Drug-induced changes in fetal breathing activity and sleep state
Jansen, A.H.; Ioffe, S.; Chernick, V.
Canadian Journal of Physiology and Pharmacology 61(4): 315-324
ISSN/ISBN: 0008-4212 PMID: 6860995 DOI: 10.1139/y83-048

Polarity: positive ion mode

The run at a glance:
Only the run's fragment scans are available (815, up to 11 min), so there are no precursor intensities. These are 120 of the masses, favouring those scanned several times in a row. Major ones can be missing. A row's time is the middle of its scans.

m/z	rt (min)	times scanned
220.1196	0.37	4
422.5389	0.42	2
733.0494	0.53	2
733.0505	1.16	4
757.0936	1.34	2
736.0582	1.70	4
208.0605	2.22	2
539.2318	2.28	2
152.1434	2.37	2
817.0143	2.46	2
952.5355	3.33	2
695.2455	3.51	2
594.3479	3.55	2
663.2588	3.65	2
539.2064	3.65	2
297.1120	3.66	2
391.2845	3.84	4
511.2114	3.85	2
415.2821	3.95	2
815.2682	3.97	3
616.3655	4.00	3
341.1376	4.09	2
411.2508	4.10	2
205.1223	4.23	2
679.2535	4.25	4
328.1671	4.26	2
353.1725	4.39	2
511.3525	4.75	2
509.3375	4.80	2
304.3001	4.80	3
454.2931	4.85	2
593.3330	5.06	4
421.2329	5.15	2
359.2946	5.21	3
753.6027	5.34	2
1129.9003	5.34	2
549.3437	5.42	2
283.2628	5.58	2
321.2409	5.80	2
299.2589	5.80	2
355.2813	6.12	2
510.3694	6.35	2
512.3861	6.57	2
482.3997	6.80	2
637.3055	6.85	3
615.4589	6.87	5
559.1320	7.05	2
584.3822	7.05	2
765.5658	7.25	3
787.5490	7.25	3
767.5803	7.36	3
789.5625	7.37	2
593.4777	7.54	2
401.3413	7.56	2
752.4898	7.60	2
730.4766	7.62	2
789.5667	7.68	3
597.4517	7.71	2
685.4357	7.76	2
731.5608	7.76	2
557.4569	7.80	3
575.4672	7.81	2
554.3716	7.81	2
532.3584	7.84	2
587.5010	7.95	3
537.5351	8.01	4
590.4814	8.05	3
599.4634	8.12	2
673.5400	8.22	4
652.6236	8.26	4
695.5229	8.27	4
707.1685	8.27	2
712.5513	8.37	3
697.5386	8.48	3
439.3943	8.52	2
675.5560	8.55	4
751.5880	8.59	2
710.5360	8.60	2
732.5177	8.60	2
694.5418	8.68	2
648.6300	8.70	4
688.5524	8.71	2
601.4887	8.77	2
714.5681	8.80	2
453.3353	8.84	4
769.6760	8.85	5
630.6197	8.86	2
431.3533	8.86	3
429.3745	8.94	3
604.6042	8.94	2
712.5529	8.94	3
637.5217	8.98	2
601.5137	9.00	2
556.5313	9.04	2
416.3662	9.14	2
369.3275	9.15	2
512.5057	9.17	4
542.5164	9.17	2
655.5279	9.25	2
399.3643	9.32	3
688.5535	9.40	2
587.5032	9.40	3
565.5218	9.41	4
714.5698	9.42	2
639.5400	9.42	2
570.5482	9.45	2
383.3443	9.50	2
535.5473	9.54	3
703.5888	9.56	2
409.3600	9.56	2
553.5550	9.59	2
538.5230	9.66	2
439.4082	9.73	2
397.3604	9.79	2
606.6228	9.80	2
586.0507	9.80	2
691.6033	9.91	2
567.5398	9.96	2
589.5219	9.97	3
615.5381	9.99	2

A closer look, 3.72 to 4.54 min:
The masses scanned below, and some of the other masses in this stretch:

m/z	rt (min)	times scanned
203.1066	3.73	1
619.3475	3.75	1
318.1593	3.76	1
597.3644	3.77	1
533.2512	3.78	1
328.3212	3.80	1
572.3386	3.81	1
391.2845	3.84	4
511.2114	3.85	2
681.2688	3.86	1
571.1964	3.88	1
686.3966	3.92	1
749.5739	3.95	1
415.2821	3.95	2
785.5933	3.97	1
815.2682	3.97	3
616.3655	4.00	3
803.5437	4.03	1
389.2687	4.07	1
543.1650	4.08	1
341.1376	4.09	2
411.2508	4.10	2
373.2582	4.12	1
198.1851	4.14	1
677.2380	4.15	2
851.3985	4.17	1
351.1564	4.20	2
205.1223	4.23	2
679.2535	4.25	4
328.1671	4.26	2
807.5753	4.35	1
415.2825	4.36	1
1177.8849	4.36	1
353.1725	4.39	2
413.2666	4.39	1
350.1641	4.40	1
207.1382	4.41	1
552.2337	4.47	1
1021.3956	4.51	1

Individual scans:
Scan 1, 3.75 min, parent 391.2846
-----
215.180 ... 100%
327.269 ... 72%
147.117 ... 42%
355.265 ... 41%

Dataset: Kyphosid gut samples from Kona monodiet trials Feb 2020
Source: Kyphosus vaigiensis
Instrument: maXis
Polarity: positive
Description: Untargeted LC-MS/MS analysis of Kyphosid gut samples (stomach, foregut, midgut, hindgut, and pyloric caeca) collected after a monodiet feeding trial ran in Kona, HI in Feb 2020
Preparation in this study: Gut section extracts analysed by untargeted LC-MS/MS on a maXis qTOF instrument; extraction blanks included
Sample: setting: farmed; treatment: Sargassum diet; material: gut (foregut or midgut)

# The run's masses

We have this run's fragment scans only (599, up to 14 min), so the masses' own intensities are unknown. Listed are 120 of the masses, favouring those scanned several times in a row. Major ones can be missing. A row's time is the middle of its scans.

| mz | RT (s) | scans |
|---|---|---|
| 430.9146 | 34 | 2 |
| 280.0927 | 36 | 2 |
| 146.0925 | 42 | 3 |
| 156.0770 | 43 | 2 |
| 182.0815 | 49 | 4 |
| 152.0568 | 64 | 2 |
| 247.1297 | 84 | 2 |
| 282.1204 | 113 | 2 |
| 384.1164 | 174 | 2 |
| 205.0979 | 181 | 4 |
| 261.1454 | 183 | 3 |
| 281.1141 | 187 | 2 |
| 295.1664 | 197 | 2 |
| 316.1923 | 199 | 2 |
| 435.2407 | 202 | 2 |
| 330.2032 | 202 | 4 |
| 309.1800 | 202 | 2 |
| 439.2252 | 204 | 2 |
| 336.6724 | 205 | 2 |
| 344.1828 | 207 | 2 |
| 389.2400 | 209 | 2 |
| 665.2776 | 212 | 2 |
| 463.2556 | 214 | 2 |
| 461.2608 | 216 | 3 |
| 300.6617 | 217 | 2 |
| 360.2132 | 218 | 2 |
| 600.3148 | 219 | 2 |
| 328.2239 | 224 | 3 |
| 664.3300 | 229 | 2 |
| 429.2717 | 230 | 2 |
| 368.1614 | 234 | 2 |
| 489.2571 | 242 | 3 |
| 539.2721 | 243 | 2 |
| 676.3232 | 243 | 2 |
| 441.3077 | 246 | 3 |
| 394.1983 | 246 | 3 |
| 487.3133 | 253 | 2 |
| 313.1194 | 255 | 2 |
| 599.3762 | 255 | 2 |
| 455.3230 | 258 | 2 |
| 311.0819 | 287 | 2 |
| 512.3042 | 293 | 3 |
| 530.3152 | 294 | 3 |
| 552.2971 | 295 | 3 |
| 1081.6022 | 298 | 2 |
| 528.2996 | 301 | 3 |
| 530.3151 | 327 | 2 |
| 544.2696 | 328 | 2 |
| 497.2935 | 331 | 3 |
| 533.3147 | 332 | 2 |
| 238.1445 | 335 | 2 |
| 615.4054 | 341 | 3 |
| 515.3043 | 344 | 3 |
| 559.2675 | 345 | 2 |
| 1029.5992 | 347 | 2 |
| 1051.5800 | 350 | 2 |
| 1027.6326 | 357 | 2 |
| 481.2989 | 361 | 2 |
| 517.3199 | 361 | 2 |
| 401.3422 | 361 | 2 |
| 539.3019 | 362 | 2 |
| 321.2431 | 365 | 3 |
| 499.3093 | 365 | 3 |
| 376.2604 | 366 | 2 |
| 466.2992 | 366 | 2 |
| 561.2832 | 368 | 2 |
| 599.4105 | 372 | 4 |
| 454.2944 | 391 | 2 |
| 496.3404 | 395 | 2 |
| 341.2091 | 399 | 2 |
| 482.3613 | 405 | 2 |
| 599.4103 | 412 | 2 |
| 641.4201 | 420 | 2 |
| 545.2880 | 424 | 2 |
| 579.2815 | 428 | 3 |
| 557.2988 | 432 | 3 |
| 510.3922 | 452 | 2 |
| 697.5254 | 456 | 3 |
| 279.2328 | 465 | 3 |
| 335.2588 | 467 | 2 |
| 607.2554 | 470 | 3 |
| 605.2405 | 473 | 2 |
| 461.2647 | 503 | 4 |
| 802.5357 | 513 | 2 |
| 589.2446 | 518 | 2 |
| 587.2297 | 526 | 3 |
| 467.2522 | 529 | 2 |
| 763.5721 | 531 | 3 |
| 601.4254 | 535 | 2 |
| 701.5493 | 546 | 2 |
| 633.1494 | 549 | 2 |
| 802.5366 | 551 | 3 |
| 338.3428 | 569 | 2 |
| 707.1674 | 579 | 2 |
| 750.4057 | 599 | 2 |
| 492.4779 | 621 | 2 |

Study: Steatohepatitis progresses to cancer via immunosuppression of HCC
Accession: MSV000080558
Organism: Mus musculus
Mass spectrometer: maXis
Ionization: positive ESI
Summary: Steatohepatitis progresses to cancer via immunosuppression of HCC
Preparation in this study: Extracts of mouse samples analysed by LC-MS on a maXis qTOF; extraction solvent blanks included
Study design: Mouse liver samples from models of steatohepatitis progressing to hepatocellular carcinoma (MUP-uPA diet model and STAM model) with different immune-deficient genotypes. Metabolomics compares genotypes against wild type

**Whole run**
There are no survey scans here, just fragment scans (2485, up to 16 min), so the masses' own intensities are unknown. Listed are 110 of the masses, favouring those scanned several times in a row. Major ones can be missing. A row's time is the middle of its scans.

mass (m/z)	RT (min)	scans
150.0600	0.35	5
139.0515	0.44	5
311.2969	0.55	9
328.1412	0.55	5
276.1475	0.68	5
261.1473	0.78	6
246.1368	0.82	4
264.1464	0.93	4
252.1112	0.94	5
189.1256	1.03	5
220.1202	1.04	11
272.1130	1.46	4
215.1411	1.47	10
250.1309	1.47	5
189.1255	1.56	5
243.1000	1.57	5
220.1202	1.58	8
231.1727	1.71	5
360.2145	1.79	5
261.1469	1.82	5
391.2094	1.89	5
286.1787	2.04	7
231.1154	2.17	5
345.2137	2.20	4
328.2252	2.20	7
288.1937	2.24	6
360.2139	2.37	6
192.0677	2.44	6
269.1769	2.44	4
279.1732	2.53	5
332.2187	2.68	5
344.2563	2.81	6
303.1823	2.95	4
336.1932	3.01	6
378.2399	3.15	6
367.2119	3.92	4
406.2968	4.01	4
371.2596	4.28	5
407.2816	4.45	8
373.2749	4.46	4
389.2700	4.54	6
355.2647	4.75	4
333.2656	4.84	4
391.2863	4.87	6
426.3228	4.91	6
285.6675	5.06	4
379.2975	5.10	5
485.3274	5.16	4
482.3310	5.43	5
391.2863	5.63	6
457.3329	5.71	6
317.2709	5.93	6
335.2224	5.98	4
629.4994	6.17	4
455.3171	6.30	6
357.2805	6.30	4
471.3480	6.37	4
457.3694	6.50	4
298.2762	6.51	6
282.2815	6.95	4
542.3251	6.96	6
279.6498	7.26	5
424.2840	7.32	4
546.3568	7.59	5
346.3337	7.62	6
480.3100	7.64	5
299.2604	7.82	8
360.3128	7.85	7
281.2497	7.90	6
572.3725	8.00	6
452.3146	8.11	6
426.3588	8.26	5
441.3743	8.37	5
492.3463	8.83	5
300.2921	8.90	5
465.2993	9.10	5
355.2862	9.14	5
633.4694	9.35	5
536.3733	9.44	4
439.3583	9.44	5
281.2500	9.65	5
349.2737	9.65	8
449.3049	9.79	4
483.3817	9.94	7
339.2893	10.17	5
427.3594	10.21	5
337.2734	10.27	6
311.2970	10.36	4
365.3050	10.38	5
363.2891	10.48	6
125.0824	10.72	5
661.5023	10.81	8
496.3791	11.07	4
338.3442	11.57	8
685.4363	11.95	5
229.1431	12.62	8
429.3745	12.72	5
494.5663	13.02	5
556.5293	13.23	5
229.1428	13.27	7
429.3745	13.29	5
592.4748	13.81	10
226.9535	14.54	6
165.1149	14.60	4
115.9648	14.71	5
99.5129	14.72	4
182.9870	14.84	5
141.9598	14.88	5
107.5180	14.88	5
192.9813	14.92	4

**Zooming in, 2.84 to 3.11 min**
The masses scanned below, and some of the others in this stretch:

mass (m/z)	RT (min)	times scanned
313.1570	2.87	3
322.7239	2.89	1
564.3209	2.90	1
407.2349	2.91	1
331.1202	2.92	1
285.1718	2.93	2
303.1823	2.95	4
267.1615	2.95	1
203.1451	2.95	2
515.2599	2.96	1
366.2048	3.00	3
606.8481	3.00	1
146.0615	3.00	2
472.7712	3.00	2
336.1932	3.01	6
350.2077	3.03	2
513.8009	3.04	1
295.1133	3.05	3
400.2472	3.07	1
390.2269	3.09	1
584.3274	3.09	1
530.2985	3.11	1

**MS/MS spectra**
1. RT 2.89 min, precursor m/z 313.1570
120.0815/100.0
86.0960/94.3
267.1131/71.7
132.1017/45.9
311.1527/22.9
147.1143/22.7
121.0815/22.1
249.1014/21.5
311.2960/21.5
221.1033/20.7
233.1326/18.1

Drugs reported to stimulate fetal breathing (FB) were injected into a femoral vein of near-term fetal lambs during rapid eye movement (REM) and non-REM (NREM) sleep. The primary response to NaCN, 0.25-0.5 mg, a dose which did not flatten the electrocorticogram, was a brief burst of gasping in any sleep state. When injected during REM sleep, NaCN caused the cessation of spontaneous FB and the onset of gasping. Stimulation of FB was observed infrequently. Caffeine (10 mg) and doxapram (3 mg) frequently caused an immediate change in sleep state or arousal. The incidence of FB increased concomitantly with a change to REM sleep or wakefulness (W), but FB still ceased with the onset of NREM sleep. When administered during an episode of spontaneous FB during REM sleep, both caffeine and doxapram caused stimulation of the frequency and depth of breathing. Pilocarpine (4 mg) caused arousal and gasping followed by prolonged vigorous breathing that was dependent on intact carotid sinus nerves. Indomethacin (120 mg over several hours) did not affect sleep states but induced FB in both NREM and REM sleep. In summary, in the fetus the primary effect of NaCN is to suppress spontaneous FB and induce gasping and the effects of pilocarpine, caffeine, and doxapram are intimately related to sleep states or arousal. Indomethacin causes the conversion from episodic fetal to continuous postnatal-type breathing. These data indicate the importance of assessing fetal state of consciousness in interpreting the respiratory response to drugs.